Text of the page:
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August 4, 2012
Guest contribution by Anthony May, who is currently in his final year as PhD student at Kingston University (UK) and whose research examines cultural nationalism in Scotland and Northern Ireland.
Football is vitally important to the culture of both Scotland and Northern Ireland, and rituals and traditions associated with football have become an integral part of the identities expressed by communities in each territory.
Football has become a key site for the development of alternative hegemonies that challenge the official ideology of the United Kingdom. A majority of football supporters in both Scotland and Northern Ireland do not think of themselves as British. Those football fans who do identify as British in Scotland (primarily supporters of Glasgow Rangers) have reported that they feel like outcasts. Supporters of Glasgow Celtic, a club traditionally associated with Scotland’s Irish community, continue to express an Irish, rather than a Scottish or British identity. Support for the Scottish national team tends to come from outside the ‘Old Firm’.
One might expect the Loyalist community of Northern Ireland to report British identities, but a high level of the support for the Northern Ireland football team is actually drawn from this community! Northern Ireland national team games provide an opportunity for the expression of a specifically Northern Irish identity; vocal opposition to official state policies is a key part of the rituals seen at Northern Ireland matches. Inversely, members of the predominantly Catholic Nationalist community tend to support the Republic of Ireland as the Northern Ireland team is seen as a repository of Loyalist identity. Nationalists remain culturally and politically opposed to their Loyalist counterparts.
Many studies of nationalism and sport look at the ways in which nation-states use sport to promote official nationalist hegemony. My work is different in that it examines the way in which culture affects nationalism, rather than taking the view that nationalism is a state ideology which attempts to determine culture. I see nationalism as a “bottom-up” rather than a “top-down” phenomenon and culture plays a vital role in determining identities. States do attempt to utilise sport to promote their own interests but this is not always successful. It is certainly not successful in either Scotland or Northern Ireland.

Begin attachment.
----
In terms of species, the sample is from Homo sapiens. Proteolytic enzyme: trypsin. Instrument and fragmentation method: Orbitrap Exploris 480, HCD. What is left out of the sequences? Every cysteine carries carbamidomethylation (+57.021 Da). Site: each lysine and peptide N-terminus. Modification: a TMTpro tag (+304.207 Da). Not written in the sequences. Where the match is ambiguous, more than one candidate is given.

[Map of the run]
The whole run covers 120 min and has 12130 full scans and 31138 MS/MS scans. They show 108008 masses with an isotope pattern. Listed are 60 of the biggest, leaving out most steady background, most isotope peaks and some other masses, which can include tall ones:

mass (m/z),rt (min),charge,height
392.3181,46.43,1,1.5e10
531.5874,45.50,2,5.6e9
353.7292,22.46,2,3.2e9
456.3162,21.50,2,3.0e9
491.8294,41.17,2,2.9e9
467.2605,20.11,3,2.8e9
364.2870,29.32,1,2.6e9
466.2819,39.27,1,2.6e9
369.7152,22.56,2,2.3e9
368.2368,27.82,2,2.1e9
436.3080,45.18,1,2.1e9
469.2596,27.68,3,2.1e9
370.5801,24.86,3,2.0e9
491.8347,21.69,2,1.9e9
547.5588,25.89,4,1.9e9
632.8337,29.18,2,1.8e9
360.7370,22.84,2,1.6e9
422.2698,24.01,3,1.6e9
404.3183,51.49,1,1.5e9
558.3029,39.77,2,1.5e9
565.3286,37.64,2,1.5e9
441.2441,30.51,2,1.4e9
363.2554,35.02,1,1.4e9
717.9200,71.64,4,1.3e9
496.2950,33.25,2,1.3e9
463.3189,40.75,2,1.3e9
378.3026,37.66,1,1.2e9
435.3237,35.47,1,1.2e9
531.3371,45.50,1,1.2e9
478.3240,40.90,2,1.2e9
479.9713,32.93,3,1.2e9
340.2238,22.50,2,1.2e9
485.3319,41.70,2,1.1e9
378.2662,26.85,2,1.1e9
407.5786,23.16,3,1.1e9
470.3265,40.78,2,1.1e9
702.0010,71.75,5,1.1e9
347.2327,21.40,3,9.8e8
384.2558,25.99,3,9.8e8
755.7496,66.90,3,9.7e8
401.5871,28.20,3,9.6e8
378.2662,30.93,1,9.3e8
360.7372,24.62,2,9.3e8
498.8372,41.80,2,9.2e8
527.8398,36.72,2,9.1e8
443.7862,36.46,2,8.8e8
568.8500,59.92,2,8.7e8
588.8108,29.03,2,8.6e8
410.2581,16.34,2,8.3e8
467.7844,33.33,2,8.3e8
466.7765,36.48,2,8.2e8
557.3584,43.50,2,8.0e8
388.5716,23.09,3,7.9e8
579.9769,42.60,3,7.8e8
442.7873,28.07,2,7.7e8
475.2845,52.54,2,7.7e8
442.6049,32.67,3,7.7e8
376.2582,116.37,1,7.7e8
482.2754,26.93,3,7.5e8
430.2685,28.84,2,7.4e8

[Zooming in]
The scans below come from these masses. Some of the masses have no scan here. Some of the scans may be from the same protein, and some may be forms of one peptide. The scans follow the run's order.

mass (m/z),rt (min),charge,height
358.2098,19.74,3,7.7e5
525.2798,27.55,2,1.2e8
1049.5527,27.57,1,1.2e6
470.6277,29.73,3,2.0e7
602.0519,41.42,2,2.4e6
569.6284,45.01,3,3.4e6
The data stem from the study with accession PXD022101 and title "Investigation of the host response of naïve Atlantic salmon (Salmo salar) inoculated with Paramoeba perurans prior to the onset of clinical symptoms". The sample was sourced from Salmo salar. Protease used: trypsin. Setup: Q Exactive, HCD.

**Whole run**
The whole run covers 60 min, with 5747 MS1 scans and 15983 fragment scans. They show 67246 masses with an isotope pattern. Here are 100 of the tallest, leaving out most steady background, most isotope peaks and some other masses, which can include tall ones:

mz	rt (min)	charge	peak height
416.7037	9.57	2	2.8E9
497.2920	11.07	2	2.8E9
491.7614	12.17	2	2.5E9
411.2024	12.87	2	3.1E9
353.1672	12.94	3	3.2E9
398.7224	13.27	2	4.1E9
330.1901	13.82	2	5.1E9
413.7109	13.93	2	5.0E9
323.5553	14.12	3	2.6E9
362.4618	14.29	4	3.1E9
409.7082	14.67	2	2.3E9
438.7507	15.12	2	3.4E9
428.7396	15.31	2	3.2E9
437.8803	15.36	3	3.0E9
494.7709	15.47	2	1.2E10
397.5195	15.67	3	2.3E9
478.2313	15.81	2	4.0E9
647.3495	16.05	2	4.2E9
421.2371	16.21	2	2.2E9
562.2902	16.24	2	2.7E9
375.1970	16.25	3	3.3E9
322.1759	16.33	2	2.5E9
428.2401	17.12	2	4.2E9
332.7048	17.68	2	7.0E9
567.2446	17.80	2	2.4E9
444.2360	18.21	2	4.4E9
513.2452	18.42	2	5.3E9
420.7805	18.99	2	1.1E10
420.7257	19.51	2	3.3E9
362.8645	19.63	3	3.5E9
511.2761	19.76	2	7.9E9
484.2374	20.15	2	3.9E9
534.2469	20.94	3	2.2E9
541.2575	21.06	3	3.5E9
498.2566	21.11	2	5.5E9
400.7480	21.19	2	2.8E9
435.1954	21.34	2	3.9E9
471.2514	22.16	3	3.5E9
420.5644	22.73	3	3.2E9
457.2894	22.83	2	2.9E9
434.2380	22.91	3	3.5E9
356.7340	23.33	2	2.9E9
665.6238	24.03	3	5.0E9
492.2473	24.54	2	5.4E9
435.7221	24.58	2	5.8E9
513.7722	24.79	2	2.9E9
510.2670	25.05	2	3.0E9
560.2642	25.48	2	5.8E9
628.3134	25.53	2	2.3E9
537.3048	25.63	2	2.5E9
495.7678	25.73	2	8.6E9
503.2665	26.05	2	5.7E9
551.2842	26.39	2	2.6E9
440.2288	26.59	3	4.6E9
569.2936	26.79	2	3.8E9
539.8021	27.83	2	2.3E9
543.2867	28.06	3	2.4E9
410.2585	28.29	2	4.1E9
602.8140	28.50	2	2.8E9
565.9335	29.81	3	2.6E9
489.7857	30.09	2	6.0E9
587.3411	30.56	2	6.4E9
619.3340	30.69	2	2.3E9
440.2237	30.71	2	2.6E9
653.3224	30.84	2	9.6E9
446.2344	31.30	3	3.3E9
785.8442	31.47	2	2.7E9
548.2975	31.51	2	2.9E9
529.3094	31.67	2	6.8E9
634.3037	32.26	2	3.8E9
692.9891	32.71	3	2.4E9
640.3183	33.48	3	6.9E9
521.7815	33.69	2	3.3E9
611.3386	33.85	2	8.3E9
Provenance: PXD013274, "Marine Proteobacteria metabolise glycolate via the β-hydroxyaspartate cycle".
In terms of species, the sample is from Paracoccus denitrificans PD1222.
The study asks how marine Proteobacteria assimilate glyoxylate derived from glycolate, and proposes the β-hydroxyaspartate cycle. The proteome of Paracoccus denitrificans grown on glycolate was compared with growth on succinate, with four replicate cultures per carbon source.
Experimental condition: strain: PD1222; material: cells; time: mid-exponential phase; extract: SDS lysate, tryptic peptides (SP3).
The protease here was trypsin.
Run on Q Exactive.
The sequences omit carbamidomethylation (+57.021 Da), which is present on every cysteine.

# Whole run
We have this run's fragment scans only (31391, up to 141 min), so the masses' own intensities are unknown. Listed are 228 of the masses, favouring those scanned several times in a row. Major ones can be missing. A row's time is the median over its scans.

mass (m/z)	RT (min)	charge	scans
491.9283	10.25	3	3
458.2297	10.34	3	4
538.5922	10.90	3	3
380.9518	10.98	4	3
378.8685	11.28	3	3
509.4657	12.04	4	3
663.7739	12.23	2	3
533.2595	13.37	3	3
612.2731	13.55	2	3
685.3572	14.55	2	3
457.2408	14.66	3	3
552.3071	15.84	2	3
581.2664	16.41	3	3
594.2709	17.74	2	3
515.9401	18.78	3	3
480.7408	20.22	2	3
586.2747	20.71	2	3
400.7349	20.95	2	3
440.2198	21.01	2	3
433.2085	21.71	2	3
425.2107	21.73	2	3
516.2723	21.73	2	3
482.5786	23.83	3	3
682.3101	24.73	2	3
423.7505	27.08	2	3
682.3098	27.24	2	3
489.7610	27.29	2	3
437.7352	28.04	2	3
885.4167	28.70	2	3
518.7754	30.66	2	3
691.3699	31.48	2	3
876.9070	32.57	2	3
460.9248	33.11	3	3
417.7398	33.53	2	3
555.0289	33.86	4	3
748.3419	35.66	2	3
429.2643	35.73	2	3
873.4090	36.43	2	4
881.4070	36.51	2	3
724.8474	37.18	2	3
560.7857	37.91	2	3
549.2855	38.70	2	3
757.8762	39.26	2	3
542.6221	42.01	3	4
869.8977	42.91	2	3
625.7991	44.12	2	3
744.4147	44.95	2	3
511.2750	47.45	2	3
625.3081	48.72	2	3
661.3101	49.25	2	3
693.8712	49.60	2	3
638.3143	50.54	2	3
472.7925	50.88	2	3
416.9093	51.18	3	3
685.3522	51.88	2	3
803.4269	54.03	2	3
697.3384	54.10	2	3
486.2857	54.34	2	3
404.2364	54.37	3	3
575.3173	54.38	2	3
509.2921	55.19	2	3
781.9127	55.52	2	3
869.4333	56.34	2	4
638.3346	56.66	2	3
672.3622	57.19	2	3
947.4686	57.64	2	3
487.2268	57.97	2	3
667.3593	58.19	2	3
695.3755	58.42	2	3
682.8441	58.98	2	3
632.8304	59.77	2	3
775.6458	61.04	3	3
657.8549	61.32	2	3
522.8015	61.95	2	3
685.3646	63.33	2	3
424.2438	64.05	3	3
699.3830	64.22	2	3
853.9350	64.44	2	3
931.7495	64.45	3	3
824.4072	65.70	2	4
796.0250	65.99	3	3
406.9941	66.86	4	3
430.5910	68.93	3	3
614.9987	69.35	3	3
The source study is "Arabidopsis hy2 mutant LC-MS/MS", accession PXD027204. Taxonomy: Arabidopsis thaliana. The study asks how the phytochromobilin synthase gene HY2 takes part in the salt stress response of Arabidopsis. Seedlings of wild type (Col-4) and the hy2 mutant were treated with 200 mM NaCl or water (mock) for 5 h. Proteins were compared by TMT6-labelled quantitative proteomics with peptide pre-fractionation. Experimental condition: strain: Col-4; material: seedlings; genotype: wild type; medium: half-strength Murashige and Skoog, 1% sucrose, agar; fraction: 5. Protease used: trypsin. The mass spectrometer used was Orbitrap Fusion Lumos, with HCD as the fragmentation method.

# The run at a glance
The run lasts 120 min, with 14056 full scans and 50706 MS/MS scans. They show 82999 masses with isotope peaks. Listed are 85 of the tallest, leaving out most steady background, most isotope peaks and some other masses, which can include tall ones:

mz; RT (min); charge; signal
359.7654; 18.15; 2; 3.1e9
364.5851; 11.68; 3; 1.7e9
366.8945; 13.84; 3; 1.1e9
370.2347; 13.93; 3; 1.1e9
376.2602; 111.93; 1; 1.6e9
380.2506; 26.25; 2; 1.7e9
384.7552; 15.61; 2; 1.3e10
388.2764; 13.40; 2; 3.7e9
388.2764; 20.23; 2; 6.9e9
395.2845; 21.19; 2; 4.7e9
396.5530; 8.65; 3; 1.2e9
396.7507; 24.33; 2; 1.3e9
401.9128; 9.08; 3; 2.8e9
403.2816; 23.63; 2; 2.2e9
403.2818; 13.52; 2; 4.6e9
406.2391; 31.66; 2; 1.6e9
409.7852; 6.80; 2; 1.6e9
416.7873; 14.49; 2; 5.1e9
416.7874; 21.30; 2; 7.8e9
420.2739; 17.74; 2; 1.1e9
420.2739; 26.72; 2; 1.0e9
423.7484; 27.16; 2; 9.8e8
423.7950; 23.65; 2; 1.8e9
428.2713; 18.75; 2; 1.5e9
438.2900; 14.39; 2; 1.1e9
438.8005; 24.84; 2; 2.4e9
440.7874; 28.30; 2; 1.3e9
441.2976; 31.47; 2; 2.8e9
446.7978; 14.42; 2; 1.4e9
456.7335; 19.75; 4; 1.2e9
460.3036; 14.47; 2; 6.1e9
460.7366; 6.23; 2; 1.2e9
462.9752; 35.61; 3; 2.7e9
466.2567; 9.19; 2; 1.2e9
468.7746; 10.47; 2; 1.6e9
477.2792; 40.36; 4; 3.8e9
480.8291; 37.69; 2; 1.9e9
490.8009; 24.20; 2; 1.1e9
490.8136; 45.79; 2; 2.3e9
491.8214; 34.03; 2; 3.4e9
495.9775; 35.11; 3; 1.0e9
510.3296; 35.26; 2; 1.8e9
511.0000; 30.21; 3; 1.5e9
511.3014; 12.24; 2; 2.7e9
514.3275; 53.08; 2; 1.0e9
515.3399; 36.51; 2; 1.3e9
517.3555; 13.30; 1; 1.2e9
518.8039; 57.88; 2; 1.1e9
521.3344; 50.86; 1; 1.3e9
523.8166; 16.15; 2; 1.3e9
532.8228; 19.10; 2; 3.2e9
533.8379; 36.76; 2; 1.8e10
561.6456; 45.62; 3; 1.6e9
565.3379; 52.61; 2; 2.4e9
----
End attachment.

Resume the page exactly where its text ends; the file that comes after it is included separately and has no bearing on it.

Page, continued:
Sinn Fein and the SDLP (Social Democratic and Labour Party) have made some capital out of the decisions of Northern Irish Catholic footballers to represent the Republic of Ireland, citing cultural affinity with the Republic rather than Northern Ireland. For the DUP (Democratic Unionist Party) and the UUP (Ulster Unionist Party (UUP) is it more difficult to associate themselves with the Loyalists who follow the Northern Ireland team, as they are committed to a more moderate Unionist message at the moment. It can be said that football culture runs counter to that promoted by political parties in both nations.
In sum, my research shows that culture is not always the tool of politicians and does not always serve the state. Football culture offers a popular alternative to official or dominant hegemonies, and its importance is growing all the time. Through the rituals and symbols of fandom, football supporters create an unofficial but influential culture that is vitally important to communities across Europe.